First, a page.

Tech writer Hadyn Green looks at the unexpected players getting into the personal transport market, and what that means for consumers.
On my regular route to IFA every morning I pass dozens of scooters and bikes, waiting to be hired through a myriad of apps. While New Zealand is a fledgling market, in Berlin, bikes and scooters are everywhere, with their own lanes on and off the road.
One particular bike caught my eye, it was next to an official stand, and branded with Deezer, the music streaming service. Turns out it’s a collaboration with nextbike, a bike-share company. They weren’t the only companies getting into the personal transport space.
It seemed every second booth at IFA was showing off an e-scooter or e-bike. Many of them were companies that usually specialise in other areas, such as smartwatches or phones, but are diversifying into transport. It’s big business right now.
Usually these booths had half-a-dozen different e-scooter models. I thought there was a complete lack of individuality between the products on offer. I was bored by the rows and rows of scooters, each only slightly different from the next one. Even the e-bikes made by Maserati, Jeep, and Momo looked the same as ones on other stands.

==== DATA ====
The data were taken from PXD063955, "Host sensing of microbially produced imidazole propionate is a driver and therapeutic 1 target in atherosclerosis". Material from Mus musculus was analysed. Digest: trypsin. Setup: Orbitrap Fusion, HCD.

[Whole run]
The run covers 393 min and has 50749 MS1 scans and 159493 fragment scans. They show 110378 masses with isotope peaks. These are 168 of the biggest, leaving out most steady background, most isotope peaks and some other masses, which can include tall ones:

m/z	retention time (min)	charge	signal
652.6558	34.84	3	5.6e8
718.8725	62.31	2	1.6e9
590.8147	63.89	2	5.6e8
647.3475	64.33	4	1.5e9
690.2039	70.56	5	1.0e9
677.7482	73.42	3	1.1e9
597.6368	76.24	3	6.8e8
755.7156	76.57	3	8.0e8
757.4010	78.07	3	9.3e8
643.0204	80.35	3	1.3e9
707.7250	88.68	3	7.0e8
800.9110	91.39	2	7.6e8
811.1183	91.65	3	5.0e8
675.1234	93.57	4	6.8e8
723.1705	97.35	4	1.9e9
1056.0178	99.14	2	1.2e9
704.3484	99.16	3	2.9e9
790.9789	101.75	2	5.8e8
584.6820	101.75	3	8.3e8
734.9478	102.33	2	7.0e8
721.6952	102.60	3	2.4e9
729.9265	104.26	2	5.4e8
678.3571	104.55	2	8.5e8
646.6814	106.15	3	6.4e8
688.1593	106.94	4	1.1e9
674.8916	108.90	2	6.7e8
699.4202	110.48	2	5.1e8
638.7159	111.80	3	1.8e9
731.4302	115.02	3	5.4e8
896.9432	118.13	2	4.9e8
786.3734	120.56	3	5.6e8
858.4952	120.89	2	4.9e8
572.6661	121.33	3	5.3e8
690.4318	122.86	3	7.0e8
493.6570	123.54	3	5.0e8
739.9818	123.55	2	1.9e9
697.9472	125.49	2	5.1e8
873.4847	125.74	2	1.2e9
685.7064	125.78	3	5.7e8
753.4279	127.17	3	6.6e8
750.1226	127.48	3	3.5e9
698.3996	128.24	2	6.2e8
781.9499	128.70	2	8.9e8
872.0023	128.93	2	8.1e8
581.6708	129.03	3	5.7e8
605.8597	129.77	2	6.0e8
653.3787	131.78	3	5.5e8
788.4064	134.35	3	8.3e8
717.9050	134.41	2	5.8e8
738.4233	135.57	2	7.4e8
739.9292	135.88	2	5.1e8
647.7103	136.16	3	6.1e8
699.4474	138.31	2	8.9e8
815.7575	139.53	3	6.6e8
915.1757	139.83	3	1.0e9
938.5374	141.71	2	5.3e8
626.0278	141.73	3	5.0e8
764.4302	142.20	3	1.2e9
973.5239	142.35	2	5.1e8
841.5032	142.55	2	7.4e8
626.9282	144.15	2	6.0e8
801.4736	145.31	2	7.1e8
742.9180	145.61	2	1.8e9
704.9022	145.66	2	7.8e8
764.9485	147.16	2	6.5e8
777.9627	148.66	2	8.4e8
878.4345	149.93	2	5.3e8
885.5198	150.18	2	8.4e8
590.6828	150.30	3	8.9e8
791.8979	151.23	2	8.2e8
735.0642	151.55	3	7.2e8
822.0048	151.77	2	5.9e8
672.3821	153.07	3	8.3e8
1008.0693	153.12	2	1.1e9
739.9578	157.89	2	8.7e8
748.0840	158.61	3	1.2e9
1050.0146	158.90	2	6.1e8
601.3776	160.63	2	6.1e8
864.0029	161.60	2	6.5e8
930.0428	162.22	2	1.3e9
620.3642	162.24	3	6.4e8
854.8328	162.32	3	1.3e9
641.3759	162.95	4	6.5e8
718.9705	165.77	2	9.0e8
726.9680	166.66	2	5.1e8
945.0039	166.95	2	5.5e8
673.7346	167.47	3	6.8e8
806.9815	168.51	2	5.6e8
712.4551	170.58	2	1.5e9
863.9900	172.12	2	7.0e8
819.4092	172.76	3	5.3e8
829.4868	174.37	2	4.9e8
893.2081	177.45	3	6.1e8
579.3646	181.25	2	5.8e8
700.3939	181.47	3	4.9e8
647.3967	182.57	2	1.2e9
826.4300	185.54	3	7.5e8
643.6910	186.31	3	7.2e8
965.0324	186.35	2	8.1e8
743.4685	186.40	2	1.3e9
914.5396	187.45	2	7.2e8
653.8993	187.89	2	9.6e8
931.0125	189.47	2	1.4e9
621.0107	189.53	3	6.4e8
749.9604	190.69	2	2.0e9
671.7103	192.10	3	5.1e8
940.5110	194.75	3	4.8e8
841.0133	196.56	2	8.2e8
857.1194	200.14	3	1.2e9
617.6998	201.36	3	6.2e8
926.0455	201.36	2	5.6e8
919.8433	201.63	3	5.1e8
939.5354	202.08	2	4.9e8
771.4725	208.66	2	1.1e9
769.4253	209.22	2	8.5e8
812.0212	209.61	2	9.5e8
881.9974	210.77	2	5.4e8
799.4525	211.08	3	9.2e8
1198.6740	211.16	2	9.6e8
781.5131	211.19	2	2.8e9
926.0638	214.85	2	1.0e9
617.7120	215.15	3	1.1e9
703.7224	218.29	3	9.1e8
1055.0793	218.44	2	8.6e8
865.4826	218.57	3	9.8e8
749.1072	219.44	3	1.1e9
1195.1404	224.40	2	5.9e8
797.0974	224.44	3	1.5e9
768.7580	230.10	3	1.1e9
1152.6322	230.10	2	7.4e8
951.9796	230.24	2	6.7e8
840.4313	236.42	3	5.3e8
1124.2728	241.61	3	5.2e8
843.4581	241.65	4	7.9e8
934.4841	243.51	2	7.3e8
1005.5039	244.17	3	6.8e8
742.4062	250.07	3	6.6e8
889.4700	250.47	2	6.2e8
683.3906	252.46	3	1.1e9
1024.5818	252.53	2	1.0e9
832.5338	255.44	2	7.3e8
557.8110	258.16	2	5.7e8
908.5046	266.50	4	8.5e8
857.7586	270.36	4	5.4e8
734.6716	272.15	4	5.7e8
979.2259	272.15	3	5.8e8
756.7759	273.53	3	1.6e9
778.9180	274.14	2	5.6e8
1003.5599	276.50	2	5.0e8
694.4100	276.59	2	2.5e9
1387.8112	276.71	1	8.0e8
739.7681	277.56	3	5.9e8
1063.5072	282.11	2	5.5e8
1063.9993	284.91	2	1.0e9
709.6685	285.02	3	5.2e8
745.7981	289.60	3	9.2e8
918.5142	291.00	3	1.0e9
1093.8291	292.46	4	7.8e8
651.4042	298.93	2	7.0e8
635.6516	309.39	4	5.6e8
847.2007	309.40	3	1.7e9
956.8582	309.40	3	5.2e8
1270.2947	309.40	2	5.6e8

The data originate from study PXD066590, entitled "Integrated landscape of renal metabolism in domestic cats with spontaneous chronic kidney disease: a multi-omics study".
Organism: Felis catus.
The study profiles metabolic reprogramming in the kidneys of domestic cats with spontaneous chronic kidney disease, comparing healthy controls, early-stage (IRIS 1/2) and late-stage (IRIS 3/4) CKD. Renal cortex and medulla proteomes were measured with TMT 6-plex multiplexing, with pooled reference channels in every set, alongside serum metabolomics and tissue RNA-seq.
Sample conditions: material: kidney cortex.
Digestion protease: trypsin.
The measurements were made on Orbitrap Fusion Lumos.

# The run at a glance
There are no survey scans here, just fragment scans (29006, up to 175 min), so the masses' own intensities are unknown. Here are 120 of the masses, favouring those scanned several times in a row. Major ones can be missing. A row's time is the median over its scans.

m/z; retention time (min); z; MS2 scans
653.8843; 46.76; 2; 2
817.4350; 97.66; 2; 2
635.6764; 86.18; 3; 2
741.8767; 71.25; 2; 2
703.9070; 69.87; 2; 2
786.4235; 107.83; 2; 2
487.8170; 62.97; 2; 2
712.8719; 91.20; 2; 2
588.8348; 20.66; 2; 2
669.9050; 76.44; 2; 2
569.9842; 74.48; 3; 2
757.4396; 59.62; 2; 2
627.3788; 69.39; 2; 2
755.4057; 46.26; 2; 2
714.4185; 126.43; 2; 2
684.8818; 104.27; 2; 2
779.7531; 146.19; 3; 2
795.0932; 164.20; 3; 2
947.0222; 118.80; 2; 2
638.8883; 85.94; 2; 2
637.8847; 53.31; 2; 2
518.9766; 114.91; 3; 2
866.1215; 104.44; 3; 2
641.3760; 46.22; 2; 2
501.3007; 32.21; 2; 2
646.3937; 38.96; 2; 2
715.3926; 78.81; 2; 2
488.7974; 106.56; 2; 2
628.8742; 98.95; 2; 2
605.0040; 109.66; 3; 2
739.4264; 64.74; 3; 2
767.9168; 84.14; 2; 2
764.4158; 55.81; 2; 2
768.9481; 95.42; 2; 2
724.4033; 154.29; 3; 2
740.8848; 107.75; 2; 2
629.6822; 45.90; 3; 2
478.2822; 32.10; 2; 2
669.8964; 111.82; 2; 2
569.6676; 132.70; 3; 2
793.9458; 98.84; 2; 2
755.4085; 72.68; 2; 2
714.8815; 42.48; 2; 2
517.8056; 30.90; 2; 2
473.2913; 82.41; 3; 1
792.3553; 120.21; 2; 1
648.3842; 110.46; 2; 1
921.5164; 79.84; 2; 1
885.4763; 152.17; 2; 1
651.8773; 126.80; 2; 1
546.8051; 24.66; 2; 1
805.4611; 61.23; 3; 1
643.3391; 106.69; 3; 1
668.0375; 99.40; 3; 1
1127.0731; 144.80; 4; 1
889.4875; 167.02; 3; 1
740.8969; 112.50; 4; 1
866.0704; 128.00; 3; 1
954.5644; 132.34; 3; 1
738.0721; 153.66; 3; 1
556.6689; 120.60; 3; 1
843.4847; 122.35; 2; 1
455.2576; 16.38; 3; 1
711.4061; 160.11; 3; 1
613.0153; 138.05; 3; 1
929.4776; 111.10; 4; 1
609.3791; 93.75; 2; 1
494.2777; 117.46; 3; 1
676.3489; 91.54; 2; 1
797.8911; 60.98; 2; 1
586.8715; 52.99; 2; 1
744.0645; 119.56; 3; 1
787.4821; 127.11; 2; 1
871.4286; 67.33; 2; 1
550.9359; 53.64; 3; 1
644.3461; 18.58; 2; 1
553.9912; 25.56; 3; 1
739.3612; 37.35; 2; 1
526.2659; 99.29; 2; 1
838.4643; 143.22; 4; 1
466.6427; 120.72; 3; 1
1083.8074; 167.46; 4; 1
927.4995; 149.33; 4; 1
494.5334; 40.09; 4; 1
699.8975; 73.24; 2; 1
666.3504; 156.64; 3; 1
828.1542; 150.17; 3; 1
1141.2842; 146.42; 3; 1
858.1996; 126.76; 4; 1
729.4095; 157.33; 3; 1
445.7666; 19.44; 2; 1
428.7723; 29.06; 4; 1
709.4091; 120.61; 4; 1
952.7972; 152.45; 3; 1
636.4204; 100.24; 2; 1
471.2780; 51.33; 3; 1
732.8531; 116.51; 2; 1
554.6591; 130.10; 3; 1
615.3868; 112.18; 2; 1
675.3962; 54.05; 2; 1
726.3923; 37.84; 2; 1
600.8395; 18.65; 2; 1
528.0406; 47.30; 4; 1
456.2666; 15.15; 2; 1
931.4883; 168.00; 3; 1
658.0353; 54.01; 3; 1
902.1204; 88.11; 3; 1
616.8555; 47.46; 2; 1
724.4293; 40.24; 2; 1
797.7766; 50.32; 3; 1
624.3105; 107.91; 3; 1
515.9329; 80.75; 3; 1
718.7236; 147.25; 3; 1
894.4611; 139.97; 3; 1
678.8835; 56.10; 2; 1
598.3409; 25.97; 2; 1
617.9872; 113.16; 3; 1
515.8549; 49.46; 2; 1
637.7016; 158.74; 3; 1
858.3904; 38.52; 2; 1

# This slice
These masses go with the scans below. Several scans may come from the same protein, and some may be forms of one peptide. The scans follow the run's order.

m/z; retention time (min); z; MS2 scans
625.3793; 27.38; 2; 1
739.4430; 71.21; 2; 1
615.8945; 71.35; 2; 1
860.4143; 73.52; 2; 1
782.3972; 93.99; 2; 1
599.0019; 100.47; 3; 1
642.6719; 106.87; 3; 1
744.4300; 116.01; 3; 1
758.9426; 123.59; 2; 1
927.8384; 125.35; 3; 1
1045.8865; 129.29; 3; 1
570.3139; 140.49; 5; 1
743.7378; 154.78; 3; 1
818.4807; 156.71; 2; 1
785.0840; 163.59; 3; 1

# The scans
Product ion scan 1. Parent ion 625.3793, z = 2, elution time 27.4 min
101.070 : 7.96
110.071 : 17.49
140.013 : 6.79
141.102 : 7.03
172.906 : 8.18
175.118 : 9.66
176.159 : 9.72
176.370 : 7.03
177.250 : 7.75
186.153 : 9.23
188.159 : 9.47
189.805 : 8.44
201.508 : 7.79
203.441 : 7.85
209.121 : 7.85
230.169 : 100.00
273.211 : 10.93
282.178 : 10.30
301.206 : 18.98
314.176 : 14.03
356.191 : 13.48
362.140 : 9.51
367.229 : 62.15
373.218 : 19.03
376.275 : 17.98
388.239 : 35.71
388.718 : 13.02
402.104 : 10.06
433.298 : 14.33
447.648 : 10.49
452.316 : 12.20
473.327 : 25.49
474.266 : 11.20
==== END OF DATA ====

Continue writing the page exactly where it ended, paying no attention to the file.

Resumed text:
(However, I will point out the hand-made Maserati road bike. It goes 30km/h on the flat, weighs 12kg and costs €10,000!)
Many places, such as Segway/Ninebot, had information on how their scooters could be added to a fleet. They were there to sell hundreds of public ones, not dozens of private units (although Segway had a larger range of interesting products, including delivery robots).
So if you’re already complaining about the number of scooters clogging our pavements, my Berlin experience suggests you should be ready for a whole lot more in the next year or two.